You could say any number of things about the year 2021, and one of them is, “The year of the SPAC.”
The number of special-purpose acquisition IPOs totaled 613 last year, up from 248 in 2020.
If that’s a sliver of the market that interests you, you don’t have to purchase the individual stocks. Instead, you can invest through a SPAC ETF (exchange-traded fund).
A SPAC (special purpose acquisition company) is a blank-check company, established specifically to raise money through an IPO via a merger or acquisition with another company with high growth potential. The SPAC itself is publicly traded, but the real potential lies in the merger.
For example, MP Materials (MP) came public in June 2020 through a merger with SPAC Fortress Value Acquisition Corp. Over the past year, the rare earth miner returned 41.14%.
That return sounds good, particularly when compared to a higher profile name like DraftKings (DKNG), which went public via a SPAC merger in April 2020, and is down 57.77% on a one-year basis.
But it’s highly unlikely that a relatively unknown company like MP Materials would be most investors’ pick, despite outstanding sales and earnings growth.
That’s where an ETF comes in. In recent years, the number of specialty or theme ETFs has exploded. Some of that growth is due to asset management companies catering to current consumer tastes – the consumers in this case being fund investors.
Consistent with the trend toward thematic ETFs, there are currently at least three SPAC ETFs available to investors.
The obvious advantage to a SPAC ETF (or any ETF, really) is that you can spread the risk while getting access to companies you would be unlikely to own otherwise. Of the 613 SPACs that went public last year, it stands to reason that not all will be leaders, at least not at the same time. In addition, any upside potential is due to the company the SPAC opts to merge with.
In any event, a SPAC ETF gives you broad exposure to this asset class, while mitigating downside risk.
One risk inherent to SPACs: These shell companies are typically required to complete a transaction within two years. If that doesn’t happen, the SPAC is generally forced to liquidate. If that happens, the share price of a publicly traded SPAC will plummet.
However, that goes to the inherent diversification within an ETF. If several are forced to liquidate (which is very likely), then other, more successful companies may offset those losses with gains.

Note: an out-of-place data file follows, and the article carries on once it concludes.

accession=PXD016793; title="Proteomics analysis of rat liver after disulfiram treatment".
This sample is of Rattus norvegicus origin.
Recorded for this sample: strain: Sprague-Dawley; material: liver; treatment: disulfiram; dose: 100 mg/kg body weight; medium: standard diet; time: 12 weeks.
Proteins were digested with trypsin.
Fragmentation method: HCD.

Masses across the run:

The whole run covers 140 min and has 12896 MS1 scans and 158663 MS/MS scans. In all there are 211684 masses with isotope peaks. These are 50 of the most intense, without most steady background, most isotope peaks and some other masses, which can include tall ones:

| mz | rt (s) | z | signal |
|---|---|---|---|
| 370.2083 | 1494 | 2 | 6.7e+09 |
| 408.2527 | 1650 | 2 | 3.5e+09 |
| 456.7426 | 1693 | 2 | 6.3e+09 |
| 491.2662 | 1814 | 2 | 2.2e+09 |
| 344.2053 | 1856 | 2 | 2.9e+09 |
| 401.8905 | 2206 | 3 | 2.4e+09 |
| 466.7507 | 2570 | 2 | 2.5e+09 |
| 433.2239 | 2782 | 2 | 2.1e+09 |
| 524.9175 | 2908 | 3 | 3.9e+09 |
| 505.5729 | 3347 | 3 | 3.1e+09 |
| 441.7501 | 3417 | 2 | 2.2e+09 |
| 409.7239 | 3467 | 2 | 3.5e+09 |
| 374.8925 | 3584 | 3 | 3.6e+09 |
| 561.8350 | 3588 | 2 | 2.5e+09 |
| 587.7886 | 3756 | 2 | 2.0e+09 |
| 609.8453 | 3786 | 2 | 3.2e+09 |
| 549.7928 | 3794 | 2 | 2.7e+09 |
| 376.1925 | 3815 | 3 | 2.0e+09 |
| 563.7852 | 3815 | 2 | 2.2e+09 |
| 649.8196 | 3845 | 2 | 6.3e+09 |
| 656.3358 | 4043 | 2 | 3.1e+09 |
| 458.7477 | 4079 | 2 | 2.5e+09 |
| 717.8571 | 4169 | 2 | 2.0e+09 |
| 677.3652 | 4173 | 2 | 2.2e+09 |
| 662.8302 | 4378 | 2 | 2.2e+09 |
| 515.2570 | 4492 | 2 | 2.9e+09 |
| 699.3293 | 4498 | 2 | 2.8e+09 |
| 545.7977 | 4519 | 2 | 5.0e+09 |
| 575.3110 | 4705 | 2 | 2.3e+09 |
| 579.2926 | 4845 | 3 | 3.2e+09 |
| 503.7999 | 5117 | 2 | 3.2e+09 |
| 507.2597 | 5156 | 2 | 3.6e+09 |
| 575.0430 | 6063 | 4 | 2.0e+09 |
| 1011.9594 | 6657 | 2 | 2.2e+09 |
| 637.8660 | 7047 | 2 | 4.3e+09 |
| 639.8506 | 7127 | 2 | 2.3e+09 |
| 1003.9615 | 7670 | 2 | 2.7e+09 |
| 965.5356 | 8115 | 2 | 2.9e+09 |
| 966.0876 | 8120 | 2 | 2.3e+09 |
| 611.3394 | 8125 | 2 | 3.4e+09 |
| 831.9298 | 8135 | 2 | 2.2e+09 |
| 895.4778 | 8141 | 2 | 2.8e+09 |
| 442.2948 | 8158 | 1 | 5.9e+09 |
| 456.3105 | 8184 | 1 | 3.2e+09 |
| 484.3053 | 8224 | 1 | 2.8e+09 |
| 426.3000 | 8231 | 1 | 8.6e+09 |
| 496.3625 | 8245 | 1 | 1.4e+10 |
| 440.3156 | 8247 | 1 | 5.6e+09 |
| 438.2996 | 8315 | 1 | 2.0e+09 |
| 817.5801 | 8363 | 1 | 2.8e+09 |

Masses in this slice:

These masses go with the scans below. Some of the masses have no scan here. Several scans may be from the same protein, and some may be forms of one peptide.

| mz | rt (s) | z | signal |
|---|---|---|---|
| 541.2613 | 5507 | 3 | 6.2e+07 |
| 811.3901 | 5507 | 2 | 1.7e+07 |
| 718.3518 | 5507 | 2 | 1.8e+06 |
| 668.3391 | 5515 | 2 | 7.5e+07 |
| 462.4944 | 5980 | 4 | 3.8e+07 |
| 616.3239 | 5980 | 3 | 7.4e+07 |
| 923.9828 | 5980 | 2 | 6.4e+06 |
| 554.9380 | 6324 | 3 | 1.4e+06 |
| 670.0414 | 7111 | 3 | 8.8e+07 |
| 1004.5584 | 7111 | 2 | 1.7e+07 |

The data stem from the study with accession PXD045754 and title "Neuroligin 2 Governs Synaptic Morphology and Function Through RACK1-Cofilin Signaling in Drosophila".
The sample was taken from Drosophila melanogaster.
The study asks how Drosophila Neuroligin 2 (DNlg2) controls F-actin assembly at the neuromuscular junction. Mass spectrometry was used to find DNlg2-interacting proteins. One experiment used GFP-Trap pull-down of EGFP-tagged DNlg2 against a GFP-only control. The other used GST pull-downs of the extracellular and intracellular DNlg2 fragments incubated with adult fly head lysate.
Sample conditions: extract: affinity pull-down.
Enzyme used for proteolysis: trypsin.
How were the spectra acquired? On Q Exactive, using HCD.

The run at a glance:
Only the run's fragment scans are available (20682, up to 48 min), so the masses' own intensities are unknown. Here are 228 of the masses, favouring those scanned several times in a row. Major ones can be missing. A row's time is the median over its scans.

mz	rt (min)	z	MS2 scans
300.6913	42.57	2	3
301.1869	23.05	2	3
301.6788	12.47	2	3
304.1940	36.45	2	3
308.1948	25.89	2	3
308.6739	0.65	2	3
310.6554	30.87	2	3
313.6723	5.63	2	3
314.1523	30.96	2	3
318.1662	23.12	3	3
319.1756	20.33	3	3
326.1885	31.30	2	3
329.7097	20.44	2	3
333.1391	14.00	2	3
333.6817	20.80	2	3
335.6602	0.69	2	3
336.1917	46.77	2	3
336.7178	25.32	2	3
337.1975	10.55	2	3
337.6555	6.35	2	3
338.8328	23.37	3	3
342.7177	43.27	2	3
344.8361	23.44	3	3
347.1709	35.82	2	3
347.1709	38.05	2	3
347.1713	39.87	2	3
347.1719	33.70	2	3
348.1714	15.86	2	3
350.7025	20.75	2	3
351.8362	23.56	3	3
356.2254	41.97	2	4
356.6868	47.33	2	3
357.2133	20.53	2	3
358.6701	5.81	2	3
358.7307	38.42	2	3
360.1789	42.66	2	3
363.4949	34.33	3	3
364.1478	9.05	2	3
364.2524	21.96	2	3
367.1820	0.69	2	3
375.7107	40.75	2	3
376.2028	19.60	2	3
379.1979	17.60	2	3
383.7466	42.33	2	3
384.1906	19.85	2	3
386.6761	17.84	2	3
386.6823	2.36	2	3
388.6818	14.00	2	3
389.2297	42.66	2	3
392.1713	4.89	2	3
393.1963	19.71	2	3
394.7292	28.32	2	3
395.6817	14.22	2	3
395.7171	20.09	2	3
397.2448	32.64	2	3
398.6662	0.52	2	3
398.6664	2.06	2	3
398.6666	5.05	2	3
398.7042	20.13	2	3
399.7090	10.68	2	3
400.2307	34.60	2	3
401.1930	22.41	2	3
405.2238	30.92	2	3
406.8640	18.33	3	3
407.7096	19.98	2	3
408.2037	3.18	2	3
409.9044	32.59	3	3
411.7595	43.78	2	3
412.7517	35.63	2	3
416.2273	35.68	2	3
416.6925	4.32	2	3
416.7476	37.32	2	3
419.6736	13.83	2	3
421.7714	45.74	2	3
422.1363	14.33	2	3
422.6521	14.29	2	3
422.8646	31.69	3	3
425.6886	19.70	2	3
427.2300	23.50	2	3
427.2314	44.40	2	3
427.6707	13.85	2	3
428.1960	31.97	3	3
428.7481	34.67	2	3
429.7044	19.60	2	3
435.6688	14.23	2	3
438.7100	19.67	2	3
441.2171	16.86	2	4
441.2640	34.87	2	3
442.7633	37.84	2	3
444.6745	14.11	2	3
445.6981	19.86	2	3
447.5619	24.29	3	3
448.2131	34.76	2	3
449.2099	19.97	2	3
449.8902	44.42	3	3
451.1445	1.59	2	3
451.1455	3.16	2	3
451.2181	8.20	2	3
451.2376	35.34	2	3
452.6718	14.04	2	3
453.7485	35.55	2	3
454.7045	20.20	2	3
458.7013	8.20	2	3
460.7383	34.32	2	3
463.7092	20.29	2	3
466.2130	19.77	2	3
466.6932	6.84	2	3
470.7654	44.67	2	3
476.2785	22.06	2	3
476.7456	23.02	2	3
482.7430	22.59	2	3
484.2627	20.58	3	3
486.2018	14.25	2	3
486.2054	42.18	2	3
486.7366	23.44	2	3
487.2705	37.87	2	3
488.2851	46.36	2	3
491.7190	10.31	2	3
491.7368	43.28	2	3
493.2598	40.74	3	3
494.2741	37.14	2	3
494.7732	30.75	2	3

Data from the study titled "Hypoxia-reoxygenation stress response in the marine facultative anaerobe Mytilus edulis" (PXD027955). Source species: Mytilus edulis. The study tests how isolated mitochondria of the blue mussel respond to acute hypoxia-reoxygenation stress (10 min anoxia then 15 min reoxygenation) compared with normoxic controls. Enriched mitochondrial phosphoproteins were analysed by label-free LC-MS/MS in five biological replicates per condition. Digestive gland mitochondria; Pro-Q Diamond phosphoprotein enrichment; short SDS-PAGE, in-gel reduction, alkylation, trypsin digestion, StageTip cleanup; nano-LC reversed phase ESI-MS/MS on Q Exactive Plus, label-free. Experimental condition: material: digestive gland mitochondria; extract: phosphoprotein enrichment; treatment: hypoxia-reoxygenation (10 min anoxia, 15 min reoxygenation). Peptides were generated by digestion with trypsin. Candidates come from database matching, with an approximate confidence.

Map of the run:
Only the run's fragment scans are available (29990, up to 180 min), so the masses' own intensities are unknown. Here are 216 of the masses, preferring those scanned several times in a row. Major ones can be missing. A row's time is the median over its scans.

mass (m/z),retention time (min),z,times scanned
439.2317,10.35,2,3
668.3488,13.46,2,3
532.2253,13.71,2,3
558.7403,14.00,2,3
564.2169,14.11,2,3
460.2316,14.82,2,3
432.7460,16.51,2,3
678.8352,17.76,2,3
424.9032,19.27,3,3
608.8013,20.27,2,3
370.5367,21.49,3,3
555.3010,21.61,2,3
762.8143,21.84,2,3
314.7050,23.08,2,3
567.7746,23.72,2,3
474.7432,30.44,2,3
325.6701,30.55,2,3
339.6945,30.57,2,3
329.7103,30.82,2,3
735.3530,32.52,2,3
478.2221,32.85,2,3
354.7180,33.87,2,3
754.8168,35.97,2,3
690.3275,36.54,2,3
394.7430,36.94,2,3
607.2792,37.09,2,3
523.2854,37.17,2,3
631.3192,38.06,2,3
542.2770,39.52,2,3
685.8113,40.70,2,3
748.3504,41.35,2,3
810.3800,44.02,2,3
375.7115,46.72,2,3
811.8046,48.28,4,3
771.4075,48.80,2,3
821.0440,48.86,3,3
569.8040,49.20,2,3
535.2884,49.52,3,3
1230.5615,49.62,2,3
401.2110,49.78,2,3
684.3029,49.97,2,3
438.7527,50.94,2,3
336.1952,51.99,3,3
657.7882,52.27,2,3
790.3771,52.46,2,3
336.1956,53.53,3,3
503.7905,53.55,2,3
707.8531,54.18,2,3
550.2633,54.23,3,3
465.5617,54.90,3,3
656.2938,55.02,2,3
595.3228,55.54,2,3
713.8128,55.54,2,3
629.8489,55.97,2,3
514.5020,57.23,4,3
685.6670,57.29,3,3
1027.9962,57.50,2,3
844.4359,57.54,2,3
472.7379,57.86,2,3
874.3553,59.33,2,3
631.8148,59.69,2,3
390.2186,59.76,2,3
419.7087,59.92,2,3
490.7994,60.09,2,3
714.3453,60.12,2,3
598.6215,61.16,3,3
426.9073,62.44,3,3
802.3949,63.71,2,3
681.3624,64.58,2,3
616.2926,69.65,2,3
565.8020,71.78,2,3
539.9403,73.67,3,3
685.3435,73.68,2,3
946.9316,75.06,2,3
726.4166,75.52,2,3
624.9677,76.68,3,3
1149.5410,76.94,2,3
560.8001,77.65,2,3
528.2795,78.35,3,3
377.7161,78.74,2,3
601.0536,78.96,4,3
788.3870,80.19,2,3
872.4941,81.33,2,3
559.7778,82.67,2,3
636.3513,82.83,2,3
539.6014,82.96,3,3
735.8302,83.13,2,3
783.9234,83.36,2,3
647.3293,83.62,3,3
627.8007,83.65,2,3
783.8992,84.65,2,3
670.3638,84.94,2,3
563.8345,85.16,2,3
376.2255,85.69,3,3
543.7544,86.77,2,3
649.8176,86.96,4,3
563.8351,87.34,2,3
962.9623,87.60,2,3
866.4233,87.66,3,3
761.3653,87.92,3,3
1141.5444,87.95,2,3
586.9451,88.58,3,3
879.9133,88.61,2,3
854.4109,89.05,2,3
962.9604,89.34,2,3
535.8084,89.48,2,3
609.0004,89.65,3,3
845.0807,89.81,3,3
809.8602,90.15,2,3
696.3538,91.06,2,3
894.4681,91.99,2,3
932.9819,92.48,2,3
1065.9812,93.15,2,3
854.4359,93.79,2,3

Here are three SPAC ETFs that investors may currently choose from:
SPAC ETF #1: Defiance Next Gen SPAC Derived ETF (SPAK)
This SPAC ETF launched in September 2020. It’s passively managed, tracking the Indxx SPAC & NextGen IPO Index, which offers exposure to the broad IPO market.
The low expense ratio of 0.45% is possible because of the passive management style. It’s the least expensive of the currently available SPAC ETFs.
This ETF currently holds about 373 securities, weighing post-SPAC transactions at 60%, with early-stage blank-check companies at 40% of portfolio weighting.
Top holdings include Lucid Group (LCID), Pershing Square Tontine Holdings (PSTH) and DraftKings.
Its 2021 return was -24.72%. In January it’s down 7.86%.
SPAC ETF #2: SPAC and New Issue ETF (SPCX)
This is the first actively managed SPAC ETF. It was launched in December 2020 by Tuttle Capital Management.
According to fund literature, “The fund will invest at least 80% of its net assets in units and shares of SPACs that have a minimum capitalization of $100 million and companies that completed an initial public offering (“IPO”) within the last two years.”
Because it’s actively managed, this has a higher expense ratio than you’ll find in an index ETF. In this case, the expense ratio is 0.95%.
Top holdings include Accelerate Acquisition Corp. (AAQC), Apollo Strategic Growth Capital (APSG) and Global Consumer Acquisition Corp. (GACQ).
This fund returned just 10.06% in 2021, below the broad market return. So far this month, it’s down 0.68%.
SPAC ETF #3: Morgan Creek Exos SPAC Originated ETF (SPXZ)
This is both a smaller and more expensive ETF, relative to the other two. It’s co-managed by Exos Asset Management and Morgan Creek Capital Management.
The fund currently has only $10.4 million under management, down 16.90% in the past three months, and down significantly from its February 2021 peak. This actively managed ETF’s theme is “companies of the future,” which is similar in tone to that of the ARK family of ETFs.
Also similar: The concentration in industries with future potential often means holding companies with a lack of strong revenue and earnings growth now. In the broad market, we’ve seen investors sour on these companies in recent months, despite the promise of gains in the future.
This ETF holds approximately one-third of its portfolio in pre-combination SPACs, and approximately two-thirds in post-combination SPACs.
This month, it’s down 9.5%.
Want to know what other ETFs I like today? You can become an early subscriber to my Cabot ETF Strategist by clicking here. It’s an investment advisory devoted exclusively to exchange-traded funds, and it launches later this month.
Join me and let’s make a lot of money in ETFs together!
Have you invested in any SPACs in the last year? Tell us about them in the comments below.